Under the new tasting law, all liquor manufacturers must now create a “distinct area for consumption” — something akin to the Zion Curtain that new restaurants serving liquor must have — so that tastings are “outside the view of minors” who may be on the premises.
At Ogden’s Own, where space is minimal, Conlin decided to place a tasting table in the back hallway and separate the area with an accordion screen made of wicker.
“While it feels a little silly to be sampling in a hallway, we’re making do,” said Conlin. “We’ve kind of just learned to work around it.”
Customers don’t seem to mind paying the small tasting fee — another requirement of the law — but most think the separate tasting area is strange and unnecessary.
“It’s silly,” said Ogden resident Matt Hinds, who was at the distillery to sample the new Porter’s Peach Liqueur, a blend of peach and whiskey. “Most people know that if you’re coming into a distillery you’re probably going to see alcohol.”
“It’s the dumbest thing ever,” added customer Kevin Smith. “It makes more sense to just have [the distillery] be for 21 and older.”
Burning brewers • Under the new tasting law, the total amount of liquor served at one time cannot exceed: 5 ounces of wine; 2.5 ounces of spirits; or 16 ounces of beer, heavy beer or flavored malt beverage.
Trent Fargher, owner of Shades of Pale Brewing in South Salt Lake, said the new law “doesn’t work for brewers,” especially when customers want to sample higher-alcohol beers — which in Utah must be sold in bottles.
“You can’t open a beer and pour out 2 ounces and save it for later. It’s not going to taste the same in two hours,” he told the DABC Commission earlier this week. “It’s a problem for carbonated beverages that oxidize quickly.”
It also means a lot of beer gets poured down the drain, along with profits.
Fargher said this is not a problem for beer that is 4 percent alcohol by volume (3.2 percent by weight), because it can by sold on tap. It also doesn’t affect spirits or wine, as the latter can be packaged in pressurized, sealed bags to minimize oxidation.
A long-term solution would be for the Legislature to “allow us to pour full-strength beer on tap,” Fargher said. That’s unlikely, so Fargher has decided to apply for a club license to allow customers to try any beer that Shades of Pale offers without a size limit.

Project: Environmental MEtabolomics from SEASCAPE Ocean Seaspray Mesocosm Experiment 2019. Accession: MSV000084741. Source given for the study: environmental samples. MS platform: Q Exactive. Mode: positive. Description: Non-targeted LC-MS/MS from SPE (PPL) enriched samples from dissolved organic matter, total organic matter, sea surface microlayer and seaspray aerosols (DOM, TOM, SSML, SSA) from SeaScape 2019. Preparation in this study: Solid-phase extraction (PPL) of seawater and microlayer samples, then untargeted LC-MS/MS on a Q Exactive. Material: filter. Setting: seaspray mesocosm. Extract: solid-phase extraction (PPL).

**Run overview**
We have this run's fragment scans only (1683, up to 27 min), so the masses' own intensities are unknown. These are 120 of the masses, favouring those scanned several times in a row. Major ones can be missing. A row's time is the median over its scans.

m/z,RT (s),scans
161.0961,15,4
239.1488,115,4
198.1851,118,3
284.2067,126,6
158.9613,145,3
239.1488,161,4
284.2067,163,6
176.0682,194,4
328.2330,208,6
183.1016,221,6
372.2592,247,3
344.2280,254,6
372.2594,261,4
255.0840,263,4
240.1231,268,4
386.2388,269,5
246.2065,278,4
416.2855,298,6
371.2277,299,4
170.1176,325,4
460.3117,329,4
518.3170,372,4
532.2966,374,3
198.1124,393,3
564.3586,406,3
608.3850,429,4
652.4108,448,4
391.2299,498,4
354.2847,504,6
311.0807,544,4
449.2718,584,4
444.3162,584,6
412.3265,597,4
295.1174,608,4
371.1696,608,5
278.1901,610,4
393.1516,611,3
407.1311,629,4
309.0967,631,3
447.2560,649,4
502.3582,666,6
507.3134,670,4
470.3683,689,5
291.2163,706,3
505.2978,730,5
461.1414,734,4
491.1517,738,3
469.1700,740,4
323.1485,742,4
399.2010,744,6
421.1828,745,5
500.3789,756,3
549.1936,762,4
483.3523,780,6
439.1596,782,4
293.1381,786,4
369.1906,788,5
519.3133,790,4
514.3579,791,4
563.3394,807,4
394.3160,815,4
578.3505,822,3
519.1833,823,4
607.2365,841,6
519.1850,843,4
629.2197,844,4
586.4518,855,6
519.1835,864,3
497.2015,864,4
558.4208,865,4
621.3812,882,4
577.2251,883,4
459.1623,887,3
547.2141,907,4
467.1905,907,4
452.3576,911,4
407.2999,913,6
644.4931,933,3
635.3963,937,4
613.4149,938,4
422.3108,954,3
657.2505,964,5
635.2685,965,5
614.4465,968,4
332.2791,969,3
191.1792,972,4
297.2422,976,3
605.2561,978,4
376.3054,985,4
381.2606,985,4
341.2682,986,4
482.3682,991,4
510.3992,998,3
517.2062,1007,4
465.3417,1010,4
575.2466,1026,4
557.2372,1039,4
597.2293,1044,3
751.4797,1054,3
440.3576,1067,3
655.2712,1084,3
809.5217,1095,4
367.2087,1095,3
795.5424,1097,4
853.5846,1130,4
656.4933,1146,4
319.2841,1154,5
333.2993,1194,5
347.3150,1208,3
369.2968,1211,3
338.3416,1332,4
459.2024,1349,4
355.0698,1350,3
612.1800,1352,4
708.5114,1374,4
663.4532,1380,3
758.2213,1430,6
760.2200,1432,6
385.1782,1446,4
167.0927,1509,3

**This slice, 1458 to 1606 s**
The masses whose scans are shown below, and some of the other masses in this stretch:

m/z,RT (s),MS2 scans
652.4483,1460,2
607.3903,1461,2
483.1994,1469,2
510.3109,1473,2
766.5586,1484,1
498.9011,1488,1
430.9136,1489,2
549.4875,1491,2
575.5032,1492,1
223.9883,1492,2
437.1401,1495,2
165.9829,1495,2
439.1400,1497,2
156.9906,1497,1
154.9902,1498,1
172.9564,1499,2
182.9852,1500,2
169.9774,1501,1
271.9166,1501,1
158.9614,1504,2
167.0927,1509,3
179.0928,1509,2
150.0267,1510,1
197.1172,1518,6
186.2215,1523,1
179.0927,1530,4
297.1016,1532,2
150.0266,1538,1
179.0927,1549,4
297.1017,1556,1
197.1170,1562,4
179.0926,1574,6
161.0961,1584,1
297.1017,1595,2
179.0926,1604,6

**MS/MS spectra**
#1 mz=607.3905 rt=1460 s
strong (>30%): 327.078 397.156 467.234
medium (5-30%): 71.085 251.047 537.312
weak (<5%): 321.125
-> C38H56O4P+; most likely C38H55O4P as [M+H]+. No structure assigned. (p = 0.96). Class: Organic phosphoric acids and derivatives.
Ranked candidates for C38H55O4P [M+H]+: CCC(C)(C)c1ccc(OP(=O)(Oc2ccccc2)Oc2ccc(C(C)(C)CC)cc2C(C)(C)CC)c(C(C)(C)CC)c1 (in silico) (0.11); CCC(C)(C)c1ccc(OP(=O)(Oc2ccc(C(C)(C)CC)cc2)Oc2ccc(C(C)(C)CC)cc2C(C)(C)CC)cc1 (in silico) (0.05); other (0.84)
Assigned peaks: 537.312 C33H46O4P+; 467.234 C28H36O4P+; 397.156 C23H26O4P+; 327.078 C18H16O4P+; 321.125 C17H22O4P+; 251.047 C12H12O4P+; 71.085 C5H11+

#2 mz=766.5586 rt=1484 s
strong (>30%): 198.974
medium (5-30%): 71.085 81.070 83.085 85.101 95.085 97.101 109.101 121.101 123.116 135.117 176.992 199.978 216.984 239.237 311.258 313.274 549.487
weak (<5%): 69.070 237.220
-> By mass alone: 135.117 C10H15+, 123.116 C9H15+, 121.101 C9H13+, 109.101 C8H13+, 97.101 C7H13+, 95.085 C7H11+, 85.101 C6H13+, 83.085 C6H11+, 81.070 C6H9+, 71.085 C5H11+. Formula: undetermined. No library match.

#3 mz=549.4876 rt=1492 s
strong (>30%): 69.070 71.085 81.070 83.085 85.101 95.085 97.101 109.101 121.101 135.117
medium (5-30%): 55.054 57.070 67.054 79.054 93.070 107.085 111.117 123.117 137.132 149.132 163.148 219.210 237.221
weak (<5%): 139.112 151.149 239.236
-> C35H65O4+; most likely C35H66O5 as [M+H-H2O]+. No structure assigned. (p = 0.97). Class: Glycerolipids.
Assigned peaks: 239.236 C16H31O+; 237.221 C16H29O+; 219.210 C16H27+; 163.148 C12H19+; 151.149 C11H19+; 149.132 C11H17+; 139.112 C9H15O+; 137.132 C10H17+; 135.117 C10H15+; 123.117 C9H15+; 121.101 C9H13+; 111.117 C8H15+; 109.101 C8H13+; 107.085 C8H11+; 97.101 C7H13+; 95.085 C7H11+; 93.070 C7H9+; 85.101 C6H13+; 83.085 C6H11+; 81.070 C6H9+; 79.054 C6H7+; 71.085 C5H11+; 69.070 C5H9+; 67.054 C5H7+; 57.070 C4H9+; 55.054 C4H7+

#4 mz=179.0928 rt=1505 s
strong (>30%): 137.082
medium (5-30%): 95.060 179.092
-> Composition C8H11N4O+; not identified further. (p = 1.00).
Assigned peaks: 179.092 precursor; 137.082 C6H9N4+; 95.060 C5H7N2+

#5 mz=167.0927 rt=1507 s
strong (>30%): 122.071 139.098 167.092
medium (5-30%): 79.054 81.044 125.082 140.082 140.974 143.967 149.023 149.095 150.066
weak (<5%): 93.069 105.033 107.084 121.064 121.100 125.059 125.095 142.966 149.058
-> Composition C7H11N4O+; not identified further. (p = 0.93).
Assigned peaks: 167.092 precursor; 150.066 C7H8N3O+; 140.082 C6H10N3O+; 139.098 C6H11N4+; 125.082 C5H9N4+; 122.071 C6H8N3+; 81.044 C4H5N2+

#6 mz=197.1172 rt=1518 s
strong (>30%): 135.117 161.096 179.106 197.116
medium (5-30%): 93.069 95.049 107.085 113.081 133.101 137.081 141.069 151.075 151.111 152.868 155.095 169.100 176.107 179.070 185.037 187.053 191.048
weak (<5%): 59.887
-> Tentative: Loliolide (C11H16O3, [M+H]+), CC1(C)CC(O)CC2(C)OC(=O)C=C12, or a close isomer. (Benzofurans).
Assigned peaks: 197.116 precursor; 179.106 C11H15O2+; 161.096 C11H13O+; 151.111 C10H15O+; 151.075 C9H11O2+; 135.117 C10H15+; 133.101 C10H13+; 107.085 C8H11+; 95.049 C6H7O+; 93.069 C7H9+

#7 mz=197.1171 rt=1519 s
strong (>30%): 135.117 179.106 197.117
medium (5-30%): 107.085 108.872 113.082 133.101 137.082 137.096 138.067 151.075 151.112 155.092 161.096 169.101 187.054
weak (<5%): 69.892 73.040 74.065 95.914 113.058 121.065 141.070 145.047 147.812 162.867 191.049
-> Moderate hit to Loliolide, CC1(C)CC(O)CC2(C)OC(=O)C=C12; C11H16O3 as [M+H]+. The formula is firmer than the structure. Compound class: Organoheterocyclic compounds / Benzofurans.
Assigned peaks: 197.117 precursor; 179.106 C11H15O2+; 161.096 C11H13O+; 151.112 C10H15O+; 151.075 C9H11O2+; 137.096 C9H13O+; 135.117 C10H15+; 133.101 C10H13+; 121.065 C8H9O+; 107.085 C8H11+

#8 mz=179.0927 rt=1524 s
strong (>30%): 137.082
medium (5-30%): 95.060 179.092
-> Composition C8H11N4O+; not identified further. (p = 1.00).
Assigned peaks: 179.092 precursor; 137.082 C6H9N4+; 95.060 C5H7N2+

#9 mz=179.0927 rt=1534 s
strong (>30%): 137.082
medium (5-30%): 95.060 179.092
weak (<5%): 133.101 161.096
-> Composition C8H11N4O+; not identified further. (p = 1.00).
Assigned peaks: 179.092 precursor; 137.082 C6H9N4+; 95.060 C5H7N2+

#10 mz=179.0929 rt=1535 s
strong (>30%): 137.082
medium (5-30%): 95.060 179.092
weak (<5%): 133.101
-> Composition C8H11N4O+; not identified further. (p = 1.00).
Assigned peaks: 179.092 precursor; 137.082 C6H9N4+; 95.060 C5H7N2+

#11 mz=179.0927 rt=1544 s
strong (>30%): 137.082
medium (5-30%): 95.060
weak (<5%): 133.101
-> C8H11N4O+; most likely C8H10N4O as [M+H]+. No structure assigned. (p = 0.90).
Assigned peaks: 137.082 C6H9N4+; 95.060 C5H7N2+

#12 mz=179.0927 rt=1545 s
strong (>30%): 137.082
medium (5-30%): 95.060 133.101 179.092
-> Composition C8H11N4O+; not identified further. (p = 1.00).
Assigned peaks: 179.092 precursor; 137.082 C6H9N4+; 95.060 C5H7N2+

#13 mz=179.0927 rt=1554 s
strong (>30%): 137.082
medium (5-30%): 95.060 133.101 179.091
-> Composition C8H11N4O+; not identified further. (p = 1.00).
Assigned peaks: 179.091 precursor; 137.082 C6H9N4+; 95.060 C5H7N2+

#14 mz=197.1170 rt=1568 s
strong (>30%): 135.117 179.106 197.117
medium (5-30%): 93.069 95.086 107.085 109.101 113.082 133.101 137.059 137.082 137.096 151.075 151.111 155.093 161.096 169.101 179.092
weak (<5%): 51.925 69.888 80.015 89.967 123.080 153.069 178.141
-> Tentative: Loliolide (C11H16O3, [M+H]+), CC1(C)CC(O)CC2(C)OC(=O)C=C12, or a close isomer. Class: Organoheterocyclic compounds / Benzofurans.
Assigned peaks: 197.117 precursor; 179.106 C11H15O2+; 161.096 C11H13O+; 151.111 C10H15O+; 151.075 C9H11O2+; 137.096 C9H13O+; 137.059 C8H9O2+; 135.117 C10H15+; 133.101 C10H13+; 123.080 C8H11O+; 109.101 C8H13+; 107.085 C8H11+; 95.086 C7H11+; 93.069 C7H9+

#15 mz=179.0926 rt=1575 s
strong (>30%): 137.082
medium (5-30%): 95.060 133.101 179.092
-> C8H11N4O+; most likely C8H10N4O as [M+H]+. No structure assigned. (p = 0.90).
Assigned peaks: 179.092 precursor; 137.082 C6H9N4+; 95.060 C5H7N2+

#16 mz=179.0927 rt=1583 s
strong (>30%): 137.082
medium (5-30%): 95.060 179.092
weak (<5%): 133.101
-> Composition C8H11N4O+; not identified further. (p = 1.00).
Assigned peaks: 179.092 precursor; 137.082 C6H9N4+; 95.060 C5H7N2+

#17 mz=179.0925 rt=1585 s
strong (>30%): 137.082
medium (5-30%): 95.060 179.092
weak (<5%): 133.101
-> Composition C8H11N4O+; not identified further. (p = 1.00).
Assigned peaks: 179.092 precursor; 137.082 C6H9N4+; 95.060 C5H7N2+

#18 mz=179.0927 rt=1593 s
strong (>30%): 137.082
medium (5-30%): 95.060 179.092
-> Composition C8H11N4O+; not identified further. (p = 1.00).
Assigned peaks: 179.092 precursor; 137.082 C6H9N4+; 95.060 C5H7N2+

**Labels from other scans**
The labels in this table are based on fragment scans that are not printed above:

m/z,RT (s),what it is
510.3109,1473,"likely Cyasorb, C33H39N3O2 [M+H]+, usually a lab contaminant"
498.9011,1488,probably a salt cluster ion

Nina McDermott, the DABC’s director of compliance and licensing enforcement, told the liquor commission earlier this week that she was concerned about such a request.
“Are they just looking for a way to circumvent the [tasting] law?” she wondered.
The situation caused enough doubt among commissioners that Fargher wasn’t granted a club license this month — even though one is available. He is still on the waiting list.
Food requirements • The tasting law has another quirk: requiring distilleries, wineries and breweries to have “substantial food” available for those who are sampling. Customers aren’t required to buy food, but a sign letting them know it’s available for purchase must be in clear view.
Lawmakers didn’t define “substantial food.” They left that up to the DABC, which will begin formulating a new rule in coming months.
The wording is problematic, said McDermott.
“No one wants to go in and start listing foods,” she said in a recent meeting of the DABC’s advisory board, made up of bar, restaurant and liquor manufacturers. Liquor manufacturers are not required to have full food-preparation facilities as a restaurant or dining club does, the law states, but on the other extreme, they can’t offer just pretzels or peanuts, said Sheila Page, the assistant attorney general representing DABC. “Everyone agrees it shouldn’t be just popcorn or a bag of chips.”
At The Hive Winery in Layton, owners Jay and Lori Yahne offer packaged snack packs with cheese, dried fruits and nuts, which have met with DABC approval.